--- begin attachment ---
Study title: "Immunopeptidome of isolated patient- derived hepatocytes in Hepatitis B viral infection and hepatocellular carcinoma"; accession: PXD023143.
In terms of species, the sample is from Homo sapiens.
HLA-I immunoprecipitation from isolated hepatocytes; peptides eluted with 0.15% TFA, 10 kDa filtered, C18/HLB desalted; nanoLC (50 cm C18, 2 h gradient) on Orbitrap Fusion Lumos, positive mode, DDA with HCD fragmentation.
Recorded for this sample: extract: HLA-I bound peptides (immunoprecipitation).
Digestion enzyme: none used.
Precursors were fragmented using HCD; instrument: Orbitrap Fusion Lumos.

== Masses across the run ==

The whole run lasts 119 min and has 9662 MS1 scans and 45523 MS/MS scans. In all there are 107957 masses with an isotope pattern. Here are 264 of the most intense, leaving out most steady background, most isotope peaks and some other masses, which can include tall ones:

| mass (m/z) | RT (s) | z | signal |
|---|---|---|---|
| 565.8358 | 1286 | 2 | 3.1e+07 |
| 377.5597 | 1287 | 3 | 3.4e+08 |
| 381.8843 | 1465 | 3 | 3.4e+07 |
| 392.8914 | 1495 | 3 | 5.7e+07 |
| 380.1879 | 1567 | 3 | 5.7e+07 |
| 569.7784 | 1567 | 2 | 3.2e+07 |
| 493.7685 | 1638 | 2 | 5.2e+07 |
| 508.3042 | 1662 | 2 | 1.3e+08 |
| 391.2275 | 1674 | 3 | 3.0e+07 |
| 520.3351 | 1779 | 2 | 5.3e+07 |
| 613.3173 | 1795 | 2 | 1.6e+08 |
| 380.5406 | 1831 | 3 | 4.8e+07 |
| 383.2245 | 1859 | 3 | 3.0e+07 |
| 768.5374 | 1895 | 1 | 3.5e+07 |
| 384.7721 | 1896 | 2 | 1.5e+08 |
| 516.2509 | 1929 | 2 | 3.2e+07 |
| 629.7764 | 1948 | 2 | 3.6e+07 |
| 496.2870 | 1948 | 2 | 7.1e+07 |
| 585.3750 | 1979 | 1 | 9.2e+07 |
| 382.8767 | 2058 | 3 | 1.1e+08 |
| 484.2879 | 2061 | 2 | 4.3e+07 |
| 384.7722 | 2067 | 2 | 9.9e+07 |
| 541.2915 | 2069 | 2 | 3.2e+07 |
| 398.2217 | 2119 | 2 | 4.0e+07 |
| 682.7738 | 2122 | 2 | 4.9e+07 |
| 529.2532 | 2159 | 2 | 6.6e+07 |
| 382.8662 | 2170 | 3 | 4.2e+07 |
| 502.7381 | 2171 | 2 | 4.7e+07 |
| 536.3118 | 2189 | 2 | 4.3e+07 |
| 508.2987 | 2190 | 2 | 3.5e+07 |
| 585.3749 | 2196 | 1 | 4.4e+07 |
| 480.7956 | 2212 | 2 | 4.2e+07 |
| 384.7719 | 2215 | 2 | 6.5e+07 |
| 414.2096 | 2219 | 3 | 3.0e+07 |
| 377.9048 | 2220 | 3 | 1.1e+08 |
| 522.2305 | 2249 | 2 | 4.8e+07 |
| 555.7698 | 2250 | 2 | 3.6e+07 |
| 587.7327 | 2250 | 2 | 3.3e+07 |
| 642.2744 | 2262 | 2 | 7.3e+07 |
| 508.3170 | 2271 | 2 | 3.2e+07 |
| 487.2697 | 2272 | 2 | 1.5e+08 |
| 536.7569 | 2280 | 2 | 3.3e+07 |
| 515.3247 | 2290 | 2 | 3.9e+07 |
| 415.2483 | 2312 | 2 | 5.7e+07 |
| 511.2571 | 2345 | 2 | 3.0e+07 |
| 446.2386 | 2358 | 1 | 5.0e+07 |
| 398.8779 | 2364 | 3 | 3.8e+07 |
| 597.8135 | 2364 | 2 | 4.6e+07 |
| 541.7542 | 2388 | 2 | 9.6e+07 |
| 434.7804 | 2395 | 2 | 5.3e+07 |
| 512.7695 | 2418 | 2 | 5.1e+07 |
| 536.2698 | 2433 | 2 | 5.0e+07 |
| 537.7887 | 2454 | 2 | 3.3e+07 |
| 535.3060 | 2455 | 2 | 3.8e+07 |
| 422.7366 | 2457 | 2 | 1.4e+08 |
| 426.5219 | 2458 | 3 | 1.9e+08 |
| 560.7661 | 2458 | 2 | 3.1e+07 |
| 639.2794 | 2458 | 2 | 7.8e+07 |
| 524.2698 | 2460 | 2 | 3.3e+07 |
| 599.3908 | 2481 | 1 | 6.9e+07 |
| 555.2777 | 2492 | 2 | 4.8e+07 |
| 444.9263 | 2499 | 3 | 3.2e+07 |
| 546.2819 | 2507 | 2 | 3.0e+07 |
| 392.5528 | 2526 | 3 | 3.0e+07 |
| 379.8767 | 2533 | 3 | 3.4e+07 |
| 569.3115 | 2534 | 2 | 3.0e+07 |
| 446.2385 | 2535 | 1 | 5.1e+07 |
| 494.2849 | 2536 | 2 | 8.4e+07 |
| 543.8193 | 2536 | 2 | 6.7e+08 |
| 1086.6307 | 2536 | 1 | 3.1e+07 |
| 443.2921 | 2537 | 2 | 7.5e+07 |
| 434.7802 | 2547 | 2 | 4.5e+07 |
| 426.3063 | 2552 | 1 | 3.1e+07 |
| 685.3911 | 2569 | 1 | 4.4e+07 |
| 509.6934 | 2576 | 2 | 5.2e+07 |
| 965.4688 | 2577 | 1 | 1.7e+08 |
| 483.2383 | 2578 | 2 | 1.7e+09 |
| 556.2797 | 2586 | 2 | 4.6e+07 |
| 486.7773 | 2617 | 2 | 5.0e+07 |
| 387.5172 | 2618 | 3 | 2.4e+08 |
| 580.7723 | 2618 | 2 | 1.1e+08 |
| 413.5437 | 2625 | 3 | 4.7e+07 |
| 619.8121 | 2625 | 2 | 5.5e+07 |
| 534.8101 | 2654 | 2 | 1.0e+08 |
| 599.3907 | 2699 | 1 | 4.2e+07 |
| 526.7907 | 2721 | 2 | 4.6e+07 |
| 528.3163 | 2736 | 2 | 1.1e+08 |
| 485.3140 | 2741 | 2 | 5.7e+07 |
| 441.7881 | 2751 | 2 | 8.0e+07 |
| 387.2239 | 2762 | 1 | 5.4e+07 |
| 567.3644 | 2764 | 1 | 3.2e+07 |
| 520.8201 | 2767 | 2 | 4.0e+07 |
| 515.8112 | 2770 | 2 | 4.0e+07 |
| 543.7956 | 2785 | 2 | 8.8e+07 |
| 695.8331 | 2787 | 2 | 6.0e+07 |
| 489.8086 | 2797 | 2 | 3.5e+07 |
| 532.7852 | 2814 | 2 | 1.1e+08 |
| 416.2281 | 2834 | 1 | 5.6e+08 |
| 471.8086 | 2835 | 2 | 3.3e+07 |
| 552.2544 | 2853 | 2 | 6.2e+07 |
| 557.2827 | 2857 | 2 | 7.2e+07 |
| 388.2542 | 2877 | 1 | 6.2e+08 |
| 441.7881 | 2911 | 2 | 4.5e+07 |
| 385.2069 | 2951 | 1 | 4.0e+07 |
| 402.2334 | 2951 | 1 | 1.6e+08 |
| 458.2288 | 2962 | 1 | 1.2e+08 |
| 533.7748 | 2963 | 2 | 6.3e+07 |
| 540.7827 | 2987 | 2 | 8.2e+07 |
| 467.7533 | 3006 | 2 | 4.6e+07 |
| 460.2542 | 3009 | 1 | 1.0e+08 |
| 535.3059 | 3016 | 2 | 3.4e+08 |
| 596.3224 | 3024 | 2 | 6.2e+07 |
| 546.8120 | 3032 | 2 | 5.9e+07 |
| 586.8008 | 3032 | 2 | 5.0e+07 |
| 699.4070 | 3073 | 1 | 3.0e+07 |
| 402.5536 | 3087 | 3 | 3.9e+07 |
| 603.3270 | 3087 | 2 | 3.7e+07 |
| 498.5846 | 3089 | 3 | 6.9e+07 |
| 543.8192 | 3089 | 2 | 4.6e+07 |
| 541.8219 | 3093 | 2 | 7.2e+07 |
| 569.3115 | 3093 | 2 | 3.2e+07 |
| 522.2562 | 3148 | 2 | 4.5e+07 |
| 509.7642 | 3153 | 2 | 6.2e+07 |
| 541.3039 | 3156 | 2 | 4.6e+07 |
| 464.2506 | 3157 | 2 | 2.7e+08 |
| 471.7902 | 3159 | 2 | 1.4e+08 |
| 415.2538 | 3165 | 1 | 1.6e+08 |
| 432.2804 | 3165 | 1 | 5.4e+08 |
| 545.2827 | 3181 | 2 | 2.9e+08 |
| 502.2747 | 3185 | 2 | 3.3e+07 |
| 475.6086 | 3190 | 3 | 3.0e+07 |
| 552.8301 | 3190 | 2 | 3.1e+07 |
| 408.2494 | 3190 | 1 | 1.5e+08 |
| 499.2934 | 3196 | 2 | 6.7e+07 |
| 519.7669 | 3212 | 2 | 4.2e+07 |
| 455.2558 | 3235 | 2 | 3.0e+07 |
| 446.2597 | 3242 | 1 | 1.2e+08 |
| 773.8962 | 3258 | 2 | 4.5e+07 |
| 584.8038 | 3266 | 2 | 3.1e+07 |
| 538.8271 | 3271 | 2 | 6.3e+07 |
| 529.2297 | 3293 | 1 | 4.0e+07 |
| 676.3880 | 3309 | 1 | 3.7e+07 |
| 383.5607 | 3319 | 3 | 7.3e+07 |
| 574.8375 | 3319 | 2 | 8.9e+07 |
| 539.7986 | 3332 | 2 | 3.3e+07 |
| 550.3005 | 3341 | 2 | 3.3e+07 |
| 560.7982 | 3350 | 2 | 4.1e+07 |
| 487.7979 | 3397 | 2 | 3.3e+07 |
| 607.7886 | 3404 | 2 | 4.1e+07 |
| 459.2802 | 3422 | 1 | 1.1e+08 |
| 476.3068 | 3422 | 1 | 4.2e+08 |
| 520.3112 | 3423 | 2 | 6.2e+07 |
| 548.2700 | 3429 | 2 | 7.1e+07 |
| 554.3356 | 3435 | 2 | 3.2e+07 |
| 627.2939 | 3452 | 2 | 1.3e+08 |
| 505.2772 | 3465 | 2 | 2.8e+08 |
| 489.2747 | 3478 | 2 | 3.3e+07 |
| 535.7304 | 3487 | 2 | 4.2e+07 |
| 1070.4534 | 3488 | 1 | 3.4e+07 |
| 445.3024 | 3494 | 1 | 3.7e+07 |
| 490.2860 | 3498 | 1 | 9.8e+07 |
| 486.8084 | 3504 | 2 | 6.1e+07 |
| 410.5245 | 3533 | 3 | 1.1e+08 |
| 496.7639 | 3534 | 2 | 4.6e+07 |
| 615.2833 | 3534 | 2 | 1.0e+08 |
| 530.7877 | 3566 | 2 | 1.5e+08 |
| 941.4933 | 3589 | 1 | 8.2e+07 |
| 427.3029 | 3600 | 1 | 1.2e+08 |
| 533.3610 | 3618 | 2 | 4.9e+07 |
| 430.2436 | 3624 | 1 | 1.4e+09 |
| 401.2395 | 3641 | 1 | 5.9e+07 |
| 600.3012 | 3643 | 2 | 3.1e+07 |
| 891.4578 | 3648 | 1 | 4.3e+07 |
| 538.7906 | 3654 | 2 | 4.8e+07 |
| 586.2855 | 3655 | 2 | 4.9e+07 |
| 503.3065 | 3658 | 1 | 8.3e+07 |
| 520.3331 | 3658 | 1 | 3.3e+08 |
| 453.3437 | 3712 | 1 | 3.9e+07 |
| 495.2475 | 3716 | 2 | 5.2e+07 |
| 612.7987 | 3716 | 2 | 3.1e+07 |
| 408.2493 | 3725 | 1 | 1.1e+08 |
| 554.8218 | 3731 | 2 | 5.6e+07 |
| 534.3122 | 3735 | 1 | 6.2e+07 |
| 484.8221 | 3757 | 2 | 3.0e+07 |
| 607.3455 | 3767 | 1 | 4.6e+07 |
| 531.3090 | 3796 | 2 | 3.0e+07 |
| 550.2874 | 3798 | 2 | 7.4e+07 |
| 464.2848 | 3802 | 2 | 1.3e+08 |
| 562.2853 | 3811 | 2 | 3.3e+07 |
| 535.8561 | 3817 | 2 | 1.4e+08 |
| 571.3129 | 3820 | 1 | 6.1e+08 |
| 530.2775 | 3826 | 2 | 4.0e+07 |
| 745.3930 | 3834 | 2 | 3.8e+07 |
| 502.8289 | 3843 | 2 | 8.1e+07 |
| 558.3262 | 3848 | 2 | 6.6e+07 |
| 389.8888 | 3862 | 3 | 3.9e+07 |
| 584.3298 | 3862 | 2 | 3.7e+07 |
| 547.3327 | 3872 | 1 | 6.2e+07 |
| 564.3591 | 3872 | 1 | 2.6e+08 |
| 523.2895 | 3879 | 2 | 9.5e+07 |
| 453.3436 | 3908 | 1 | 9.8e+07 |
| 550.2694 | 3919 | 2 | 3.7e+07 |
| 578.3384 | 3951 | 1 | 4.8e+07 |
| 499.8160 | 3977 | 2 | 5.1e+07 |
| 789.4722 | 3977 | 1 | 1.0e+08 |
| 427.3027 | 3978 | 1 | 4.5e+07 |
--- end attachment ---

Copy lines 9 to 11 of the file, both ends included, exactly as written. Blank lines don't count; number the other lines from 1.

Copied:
| mass (m/z) | RT (s) | z | signal |
|---|---|---|---|
| 565.8358 | 1286 | 2 | 3.1e+07 |